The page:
Jos — Private companies in Nigeria tend to take advantage of the country's high unemployment rate to remunerate their employees very poorly. Because employers know too well there are thousands more desperate young professionals queueing up outside their doors.
So as soon as the workforce protests against working conditions, sacking seems to be the first resort. The latest case dates back to only a few weeks when 1,700 young men and women who used to work for the outsourcing company, Communications Network Support Service Limited (CNSSL) found themselves overnight without a job.
"Our experience with CNSSL is modern day slavery," says Paul Afolabi, the union chairman of the sacked workers. "Our counterparts in other States are paid thrice what we are paid."
This is what was found out in 2010, only a few months after CNSSL opened a call centre for Africa's telecommunication giant MTN in the city of Jos in the Plateau State. The employees immediately drew the attention of CNSSL management to their finding, hoping their situation would improve. But after a year of being ignored, some of the employees started to get agitated. Not happy about this, CNSSL decided to sack 18 of them. The company's harsh measure calmed down the other workers but not until earlier this year, when the situation became unbearable.
On 14 March, individuals believed to be officials of the Nigeria Labour Congress (NLC), an umbrella organisation for trade unions in Nigeria, picketed and stormed into the office of CNSSL. Their demand was clear. How come the employees of the call centre in Jos were paid only 37, 400 Naira (180 Euros) per month while their colleagues in Lagos, Kano and Kaduna earned 96, 300 Naira (475 Euros).
Following the protest, both CNSSL and NLC managed to come to an agreement. There would be a review of the salaries upward by 22.5 per cent. But instead of honouring the agreement, CNSSL violated the terms of the Memorandum of Understanding signed in March and in April they closed down the MTN call centre, leaving all its employees on the street.
This immediately stirred new protests. Under a blazing sun in front of the MTN/CNSSL office complex in Rayfield in Jos, over a thousand people, including employees, shouted their lungs out in protest against their unfair dismissal. They also complained about what they consider to be some unfinished business.
"This is injustice," shouted Gideon Pam, one of the sacked employees. "We have worked extra hours without extra pay under terrible conditions hoping CNSSL will increase our salaries as it promised us. It is wicked of them to turn around and sack us."
Termination of employment
But, although the closing down of the call centre happened in April, the formal termination of employment for the 1,700 people started only on 12 July. On that day, text messages were sent notifying them that the call centre in Jos was winding up its operations.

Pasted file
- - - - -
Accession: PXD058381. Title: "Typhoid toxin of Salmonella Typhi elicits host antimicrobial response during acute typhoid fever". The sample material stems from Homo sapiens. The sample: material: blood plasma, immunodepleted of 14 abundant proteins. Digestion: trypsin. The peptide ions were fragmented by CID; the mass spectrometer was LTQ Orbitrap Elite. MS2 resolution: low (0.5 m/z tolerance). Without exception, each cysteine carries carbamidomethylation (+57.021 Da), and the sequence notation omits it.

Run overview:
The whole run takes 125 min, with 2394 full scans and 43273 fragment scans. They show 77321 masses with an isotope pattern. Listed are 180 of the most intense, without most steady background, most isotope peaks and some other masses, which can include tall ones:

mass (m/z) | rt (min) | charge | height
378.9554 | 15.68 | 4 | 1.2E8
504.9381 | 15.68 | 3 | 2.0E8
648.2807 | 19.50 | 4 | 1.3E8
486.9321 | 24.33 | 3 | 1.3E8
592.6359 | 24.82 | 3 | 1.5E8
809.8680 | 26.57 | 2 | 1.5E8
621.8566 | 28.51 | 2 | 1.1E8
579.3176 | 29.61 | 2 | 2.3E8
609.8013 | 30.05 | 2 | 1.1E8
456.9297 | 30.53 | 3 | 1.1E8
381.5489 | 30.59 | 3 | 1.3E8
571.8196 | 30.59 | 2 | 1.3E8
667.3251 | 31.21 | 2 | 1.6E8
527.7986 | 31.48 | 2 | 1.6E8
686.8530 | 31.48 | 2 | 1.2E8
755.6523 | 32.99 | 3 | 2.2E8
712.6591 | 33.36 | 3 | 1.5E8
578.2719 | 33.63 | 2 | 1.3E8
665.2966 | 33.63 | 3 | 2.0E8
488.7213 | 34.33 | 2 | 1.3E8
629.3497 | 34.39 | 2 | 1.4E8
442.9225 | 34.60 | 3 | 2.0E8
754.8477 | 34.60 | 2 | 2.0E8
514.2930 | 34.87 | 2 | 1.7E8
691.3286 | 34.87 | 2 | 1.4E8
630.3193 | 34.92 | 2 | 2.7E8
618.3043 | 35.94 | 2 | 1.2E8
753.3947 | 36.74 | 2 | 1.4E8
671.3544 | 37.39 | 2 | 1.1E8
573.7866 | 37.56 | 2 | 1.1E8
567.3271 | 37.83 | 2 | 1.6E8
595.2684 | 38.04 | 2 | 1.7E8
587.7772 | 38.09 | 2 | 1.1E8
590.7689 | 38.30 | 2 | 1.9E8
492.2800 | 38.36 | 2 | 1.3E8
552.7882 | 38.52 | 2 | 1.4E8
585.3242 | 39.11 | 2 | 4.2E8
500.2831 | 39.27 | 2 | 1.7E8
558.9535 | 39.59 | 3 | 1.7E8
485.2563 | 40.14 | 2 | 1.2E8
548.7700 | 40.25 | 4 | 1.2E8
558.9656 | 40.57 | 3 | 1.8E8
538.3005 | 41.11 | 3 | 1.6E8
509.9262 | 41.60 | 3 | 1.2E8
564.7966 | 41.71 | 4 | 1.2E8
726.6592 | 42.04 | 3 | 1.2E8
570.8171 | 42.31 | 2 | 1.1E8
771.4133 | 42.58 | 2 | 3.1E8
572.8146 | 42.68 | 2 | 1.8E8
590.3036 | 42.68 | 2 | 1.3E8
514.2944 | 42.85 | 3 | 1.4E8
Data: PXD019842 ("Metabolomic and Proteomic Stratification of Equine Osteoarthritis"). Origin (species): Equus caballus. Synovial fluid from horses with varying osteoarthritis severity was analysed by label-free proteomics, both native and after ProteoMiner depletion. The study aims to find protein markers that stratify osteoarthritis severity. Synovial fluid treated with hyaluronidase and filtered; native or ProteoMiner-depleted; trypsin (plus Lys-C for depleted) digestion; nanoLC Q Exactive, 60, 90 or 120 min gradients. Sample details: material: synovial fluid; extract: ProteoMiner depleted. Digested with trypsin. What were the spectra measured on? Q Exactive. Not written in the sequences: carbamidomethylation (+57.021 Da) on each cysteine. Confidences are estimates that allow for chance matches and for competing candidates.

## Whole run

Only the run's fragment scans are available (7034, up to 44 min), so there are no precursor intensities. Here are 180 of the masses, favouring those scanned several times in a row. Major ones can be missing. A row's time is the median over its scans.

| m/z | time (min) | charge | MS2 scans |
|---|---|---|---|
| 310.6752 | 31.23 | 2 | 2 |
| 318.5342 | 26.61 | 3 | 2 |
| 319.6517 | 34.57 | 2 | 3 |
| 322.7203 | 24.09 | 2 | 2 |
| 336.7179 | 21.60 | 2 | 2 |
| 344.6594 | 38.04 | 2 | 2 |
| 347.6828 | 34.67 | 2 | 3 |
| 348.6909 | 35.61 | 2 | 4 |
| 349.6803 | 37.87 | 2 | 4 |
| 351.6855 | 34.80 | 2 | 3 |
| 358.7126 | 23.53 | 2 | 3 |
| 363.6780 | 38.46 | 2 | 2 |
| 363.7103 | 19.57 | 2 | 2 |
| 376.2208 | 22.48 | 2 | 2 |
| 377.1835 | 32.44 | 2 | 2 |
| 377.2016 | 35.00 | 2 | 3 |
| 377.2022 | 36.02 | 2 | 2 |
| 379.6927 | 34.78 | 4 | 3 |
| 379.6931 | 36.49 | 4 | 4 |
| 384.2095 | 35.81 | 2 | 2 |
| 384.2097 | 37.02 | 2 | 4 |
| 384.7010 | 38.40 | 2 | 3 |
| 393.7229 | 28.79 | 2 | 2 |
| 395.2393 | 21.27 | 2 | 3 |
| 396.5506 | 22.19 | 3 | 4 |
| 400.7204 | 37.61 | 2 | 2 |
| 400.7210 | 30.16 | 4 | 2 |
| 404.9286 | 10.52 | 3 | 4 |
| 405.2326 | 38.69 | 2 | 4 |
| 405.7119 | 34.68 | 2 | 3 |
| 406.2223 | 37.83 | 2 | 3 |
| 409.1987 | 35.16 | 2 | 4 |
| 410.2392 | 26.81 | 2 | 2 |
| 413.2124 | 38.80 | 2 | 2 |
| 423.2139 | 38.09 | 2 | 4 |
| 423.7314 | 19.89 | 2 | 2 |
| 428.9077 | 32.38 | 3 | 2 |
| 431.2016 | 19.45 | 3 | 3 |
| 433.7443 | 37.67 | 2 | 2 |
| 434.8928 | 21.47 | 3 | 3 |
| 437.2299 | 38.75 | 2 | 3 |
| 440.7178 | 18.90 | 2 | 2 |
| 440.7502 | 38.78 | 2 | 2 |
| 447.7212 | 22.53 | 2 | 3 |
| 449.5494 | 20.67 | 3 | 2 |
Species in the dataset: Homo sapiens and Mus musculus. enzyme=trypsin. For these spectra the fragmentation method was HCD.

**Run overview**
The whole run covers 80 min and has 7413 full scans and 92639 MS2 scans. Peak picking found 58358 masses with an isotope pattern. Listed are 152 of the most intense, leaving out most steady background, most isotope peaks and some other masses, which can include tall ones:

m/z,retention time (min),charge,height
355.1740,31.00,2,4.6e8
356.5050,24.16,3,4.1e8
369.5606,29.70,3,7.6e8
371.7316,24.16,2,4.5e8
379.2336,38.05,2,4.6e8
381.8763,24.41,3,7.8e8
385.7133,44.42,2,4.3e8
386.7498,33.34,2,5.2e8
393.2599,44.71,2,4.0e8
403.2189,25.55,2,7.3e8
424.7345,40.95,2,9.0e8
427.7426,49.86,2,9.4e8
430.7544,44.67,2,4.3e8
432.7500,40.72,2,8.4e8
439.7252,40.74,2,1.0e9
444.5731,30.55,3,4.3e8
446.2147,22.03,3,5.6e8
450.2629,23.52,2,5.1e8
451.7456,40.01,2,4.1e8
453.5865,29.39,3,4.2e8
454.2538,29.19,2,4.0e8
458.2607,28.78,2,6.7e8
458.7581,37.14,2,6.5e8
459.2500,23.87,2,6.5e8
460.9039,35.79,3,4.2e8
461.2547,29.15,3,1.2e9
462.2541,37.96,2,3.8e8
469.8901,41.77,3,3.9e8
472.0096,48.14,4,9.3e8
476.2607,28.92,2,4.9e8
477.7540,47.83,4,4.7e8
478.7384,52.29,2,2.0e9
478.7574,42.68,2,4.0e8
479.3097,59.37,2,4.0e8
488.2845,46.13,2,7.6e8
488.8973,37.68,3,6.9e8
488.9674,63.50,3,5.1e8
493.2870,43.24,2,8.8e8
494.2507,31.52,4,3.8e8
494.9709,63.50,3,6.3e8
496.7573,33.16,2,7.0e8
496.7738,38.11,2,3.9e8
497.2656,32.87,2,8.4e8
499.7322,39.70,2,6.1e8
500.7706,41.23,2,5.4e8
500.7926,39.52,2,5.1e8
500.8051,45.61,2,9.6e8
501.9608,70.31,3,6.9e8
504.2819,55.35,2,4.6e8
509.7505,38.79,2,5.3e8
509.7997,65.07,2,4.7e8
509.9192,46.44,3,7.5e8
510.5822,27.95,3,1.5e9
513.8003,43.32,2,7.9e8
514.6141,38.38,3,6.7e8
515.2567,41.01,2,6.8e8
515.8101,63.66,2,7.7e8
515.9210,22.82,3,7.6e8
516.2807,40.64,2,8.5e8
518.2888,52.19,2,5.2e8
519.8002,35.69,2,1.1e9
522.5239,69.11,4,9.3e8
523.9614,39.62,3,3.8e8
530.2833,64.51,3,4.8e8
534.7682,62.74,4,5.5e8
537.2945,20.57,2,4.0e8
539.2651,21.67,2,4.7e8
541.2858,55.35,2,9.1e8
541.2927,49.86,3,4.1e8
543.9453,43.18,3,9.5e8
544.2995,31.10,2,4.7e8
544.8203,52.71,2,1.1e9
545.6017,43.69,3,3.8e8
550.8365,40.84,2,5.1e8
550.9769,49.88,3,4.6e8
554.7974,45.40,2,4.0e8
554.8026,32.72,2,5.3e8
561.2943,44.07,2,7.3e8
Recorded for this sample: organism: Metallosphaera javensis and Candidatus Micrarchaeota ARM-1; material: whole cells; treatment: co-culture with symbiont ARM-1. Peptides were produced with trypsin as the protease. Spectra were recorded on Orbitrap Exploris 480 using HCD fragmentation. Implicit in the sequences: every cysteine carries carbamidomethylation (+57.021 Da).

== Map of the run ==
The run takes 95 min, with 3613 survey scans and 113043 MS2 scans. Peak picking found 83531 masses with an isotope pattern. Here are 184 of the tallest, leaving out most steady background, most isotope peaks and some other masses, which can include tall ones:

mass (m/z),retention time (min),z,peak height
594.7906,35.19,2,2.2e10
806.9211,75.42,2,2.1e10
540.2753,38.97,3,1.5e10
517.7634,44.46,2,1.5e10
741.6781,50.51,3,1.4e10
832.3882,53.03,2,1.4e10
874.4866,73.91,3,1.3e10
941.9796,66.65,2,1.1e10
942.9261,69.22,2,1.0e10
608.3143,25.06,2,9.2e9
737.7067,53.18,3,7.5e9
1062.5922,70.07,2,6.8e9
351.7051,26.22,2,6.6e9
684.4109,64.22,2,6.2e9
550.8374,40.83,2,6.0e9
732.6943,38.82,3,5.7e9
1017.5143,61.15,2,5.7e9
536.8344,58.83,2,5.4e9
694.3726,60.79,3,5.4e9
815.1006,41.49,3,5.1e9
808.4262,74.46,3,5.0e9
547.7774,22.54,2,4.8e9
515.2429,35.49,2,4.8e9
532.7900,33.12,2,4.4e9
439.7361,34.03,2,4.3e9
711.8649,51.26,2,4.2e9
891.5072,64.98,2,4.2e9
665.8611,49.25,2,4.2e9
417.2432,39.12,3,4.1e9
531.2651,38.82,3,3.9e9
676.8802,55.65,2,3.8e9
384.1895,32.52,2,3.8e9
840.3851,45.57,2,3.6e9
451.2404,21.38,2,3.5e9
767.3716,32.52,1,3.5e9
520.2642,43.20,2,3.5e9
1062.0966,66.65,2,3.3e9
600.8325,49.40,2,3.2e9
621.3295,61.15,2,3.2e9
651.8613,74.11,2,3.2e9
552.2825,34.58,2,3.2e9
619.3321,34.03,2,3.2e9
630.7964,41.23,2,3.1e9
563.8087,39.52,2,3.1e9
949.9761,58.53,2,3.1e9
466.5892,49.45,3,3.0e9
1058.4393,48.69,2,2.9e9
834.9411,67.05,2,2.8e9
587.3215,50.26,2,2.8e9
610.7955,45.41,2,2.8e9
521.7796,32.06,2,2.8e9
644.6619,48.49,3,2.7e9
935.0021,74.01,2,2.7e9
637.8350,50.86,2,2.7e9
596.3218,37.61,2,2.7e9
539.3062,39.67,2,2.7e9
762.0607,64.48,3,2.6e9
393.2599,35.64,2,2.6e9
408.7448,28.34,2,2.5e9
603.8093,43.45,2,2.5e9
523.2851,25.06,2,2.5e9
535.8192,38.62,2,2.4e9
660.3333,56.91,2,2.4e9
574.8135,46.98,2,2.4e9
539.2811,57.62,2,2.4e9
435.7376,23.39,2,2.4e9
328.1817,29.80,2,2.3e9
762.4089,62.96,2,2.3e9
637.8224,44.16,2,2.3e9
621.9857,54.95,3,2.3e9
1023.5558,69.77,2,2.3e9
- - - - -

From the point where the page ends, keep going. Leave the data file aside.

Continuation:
And it was only on 27 July that the employees received an email, dated by the way 16 July, telling them officially that they were no longer employees of CNSSL.
"It is very unfortunate that MTN is making monstrous profits in Nigeria, yet it has done nothing in terms of corporate social responsibilities for the communities from which it has been taking so much," says Dr Dan Meshak, an activist and convener of Plateau Intelligentsia, a group of young people working for the interest of Plateau State and the country at large.
The Nigerian government is also a major culprit in short-changing employees. Workers are perpetually striking because of the failure of some state governments to implement the minimum wage of 18,000 Naira (90 Euros) introduced by President Goodluck Jonathan. And although Nigerian authorities estimate the country's unemployment rate at slightly over 20 per cent, many experts describe the figure as a rather modest representation of the true picture.
A couple of weeks ago, MTN/CNSSL said in a national newspaper that the reason behind the closure of the call centre was insecurity. Many, including the Plateau State government, think this is a blatant lie. Because, besides the fact that the call centre is located in the safest part of Jos metropolis, near the Nigerian Air Force Base, it did operate and compelled its staff to report to work even in more volatile security situations in the past.
MTN is one of the largest GSM (Global System for Mobile Communications) service providers in Nigeria. It contracted CNSSL to manage its call centre in Jos and other parts of the country. The protesters think MTN's intervention could help the situation. But it seems pretty clear where the telecommunication giant's interests are.
Obtaining a reaction or comment from MTN/CNSSL on the matter has proven to be, to this day, impossible.
Afolabi feels cheated. "We want our jobs back and the same remunerations with our colleagues in other parts of the country. Life is difficult without a job but justice is also important" he concludes.